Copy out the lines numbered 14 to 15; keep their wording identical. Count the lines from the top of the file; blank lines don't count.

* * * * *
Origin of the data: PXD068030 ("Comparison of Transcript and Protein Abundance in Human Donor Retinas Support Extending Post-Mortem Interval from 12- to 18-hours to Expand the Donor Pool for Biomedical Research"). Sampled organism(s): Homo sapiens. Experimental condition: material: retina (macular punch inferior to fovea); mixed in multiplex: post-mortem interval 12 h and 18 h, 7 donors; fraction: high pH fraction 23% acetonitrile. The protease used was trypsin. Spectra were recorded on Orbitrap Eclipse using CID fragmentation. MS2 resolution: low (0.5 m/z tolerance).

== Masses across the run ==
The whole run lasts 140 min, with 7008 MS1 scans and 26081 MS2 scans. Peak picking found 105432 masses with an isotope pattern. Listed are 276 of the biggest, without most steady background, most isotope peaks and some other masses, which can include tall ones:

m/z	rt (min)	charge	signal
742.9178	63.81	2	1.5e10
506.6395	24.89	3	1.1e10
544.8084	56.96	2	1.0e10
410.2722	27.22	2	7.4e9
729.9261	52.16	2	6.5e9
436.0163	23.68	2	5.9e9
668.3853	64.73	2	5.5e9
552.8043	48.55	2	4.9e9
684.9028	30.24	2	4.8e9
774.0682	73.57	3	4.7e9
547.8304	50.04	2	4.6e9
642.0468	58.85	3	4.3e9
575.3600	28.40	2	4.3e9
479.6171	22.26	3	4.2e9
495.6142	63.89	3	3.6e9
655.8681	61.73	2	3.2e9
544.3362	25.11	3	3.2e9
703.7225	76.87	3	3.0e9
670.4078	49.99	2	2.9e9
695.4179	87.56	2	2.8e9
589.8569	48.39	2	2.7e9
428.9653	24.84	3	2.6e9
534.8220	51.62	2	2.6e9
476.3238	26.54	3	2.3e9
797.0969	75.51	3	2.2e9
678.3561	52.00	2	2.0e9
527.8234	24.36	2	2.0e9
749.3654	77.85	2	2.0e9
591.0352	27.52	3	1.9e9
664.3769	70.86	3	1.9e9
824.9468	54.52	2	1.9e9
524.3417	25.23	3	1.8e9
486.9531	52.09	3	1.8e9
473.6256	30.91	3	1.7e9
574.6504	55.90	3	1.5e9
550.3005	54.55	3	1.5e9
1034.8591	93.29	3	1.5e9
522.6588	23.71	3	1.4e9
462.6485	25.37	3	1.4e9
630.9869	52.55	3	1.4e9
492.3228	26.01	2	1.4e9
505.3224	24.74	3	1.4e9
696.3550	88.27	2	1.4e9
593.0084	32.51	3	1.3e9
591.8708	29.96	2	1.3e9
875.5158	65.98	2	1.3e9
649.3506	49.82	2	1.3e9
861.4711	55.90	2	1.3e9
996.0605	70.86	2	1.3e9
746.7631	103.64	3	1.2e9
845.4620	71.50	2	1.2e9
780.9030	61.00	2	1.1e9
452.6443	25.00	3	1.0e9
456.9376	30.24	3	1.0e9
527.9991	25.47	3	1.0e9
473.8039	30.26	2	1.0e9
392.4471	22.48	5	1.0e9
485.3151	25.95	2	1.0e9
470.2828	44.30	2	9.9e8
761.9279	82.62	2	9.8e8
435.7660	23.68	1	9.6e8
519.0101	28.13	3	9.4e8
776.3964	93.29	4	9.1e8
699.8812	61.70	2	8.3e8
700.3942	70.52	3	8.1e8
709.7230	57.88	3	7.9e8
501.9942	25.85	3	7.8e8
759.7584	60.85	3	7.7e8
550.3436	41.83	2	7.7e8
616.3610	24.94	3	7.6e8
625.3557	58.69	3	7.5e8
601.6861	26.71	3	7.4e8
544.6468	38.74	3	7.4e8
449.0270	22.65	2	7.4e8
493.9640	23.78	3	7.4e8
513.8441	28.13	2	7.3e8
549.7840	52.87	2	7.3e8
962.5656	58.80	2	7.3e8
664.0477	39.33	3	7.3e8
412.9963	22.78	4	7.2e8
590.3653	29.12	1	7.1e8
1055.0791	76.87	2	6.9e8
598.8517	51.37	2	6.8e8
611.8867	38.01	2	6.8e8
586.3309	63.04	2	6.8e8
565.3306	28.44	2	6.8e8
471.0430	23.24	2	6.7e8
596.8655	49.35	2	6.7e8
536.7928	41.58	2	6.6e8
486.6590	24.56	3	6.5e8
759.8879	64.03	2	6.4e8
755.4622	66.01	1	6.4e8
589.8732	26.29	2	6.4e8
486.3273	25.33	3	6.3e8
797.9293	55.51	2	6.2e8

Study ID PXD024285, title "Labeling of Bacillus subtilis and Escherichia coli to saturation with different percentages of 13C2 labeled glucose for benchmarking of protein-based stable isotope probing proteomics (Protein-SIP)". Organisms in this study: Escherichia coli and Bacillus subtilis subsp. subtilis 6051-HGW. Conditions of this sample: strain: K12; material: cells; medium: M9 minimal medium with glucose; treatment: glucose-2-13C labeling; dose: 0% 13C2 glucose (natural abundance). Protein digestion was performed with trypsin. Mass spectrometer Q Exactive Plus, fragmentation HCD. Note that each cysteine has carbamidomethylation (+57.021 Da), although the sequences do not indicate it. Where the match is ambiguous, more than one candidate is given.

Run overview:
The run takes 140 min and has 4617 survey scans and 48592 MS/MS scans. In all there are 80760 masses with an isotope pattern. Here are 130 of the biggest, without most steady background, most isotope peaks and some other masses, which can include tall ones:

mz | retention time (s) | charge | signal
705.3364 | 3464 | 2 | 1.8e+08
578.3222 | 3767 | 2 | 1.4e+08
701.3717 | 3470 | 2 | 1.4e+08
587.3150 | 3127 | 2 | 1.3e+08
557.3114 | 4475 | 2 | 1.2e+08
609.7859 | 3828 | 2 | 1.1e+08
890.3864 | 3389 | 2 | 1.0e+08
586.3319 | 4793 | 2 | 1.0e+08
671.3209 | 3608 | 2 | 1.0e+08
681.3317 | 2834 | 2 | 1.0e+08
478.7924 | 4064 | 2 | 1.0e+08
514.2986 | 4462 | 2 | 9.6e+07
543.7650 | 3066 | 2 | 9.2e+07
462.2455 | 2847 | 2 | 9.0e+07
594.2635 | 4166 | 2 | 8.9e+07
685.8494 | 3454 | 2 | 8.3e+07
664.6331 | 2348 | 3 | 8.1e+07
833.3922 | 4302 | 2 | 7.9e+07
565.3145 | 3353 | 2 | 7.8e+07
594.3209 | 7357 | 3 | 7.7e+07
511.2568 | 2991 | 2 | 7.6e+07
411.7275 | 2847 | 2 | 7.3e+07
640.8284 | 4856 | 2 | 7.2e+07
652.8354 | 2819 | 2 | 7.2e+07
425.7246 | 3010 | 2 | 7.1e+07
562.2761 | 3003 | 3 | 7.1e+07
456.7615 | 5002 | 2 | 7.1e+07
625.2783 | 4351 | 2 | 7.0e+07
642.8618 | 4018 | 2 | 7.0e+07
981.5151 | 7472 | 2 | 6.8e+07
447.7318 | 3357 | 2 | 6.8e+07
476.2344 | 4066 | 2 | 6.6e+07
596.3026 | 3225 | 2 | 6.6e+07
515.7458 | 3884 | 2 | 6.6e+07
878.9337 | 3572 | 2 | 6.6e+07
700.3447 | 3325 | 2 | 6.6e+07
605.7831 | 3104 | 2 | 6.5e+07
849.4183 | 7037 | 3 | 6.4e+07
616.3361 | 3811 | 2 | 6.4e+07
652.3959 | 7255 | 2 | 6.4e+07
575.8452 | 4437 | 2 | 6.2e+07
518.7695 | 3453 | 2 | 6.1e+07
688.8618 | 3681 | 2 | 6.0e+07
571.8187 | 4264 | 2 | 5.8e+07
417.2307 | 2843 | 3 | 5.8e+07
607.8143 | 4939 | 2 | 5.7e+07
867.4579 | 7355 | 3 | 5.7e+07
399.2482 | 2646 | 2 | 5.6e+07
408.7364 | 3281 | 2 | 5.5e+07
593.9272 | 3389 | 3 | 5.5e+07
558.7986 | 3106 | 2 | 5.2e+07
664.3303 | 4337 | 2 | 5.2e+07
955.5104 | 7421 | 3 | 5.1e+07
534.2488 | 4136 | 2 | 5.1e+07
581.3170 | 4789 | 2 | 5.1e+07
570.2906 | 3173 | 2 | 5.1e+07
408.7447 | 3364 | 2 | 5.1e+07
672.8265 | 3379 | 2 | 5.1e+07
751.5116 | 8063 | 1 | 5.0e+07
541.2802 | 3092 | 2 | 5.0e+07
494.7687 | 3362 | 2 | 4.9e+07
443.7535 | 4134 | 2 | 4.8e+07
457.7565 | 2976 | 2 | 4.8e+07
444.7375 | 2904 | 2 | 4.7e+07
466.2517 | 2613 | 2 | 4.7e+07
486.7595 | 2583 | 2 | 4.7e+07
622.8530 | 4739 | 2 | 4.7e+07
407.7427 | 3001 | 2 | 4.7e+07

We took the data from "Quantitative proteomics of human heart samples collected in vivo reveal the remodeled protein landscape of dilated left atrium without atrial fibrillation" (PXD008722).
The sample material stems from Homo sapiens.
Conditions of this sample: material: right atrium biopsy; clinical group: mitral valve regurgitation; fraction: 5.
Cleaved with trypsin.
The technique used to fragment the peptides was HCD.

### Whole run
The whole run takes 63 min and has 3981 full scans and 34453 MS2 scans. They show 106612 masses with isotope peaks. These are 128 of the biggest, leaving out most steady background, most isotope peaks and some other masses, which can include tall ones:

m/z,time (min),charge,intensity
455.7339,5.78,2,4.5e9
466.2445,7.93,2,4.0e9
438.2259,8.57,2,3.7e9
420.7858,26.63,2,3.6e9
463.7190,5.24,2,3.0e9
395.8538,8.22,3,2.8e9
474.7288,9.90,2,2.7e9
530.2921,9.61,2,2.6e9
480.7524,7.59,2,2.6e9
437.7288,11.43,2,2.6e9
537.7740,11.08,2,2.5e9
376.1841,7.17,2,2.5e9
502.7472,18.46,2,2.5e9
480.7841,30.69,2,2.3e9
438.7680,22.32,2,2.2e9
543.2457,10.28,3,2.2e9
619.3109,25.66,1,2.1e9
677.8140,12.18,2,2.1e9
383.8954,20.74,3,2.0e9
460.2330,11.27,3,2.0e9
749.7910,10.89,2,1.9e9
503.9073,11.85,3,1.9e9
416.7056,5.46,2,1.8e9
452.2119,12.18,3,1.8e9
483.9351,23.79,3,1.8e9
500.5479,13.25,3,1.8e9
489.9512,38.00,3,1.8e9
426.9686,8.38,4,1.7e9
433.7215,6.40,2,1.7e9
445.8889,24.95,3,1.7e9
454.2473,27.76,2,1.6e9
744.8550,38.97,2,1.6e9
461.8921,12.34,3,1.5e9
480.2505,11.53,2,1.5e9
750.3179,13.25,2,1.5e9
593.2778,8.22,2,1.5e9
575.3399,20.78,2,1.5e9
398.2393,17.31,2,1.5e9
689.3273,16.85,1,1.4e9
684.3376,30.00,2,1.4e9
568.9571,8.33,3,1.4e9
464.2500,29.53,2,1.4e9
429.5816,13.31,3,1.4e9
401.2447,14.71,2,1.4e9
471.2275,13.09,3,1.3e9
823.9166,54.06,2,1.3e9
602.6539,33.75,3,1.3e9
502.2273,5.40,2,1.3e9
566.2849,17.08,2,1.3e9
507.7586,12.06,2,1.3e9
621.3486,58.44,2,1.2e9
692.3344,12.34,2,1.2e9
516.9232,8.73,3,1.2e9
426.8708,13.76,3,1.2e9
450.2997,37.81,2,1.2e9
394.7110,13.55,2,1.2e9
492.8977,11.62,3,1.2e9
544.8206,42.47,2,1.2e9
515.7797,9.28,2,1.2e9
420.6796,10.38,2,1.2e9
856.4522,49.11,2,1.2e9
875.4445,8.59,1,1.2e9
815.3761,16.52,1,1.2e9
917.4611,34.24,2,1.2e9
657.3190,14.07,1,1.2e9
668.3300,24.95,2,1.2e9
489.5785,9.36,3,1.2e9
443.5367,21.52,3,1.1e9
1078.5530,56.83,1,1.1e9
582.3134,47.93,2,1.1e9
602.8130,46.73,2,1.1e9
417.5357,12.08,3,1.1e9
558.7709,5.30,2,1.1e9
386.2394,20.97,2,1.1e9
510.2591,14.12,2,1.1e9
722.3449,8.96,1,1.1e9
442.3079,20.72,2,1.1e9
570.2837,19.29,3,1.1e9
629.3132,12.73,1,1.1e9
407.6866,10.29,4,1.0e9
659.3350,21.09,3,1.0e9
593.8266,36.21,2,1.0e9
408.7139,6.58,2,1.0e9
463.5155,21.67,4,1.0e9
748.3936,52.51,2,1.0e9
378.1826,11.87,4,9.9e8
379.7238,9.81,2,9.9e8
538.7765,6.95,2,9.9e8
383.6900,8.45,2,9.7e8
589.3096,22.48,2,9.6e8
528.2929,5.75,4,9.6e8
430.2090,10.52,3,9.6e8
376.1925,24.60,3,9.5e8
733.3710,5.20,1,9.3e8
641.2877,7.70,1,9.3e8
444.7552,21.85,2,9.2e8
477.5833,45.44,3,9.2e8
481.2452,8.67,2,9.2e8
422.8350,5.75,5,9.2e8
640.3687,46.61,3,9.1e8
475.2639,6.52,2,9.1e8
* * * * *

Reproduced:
774.0682	73.57	3	4.7e9
547.8304	50.04	2	4.6e9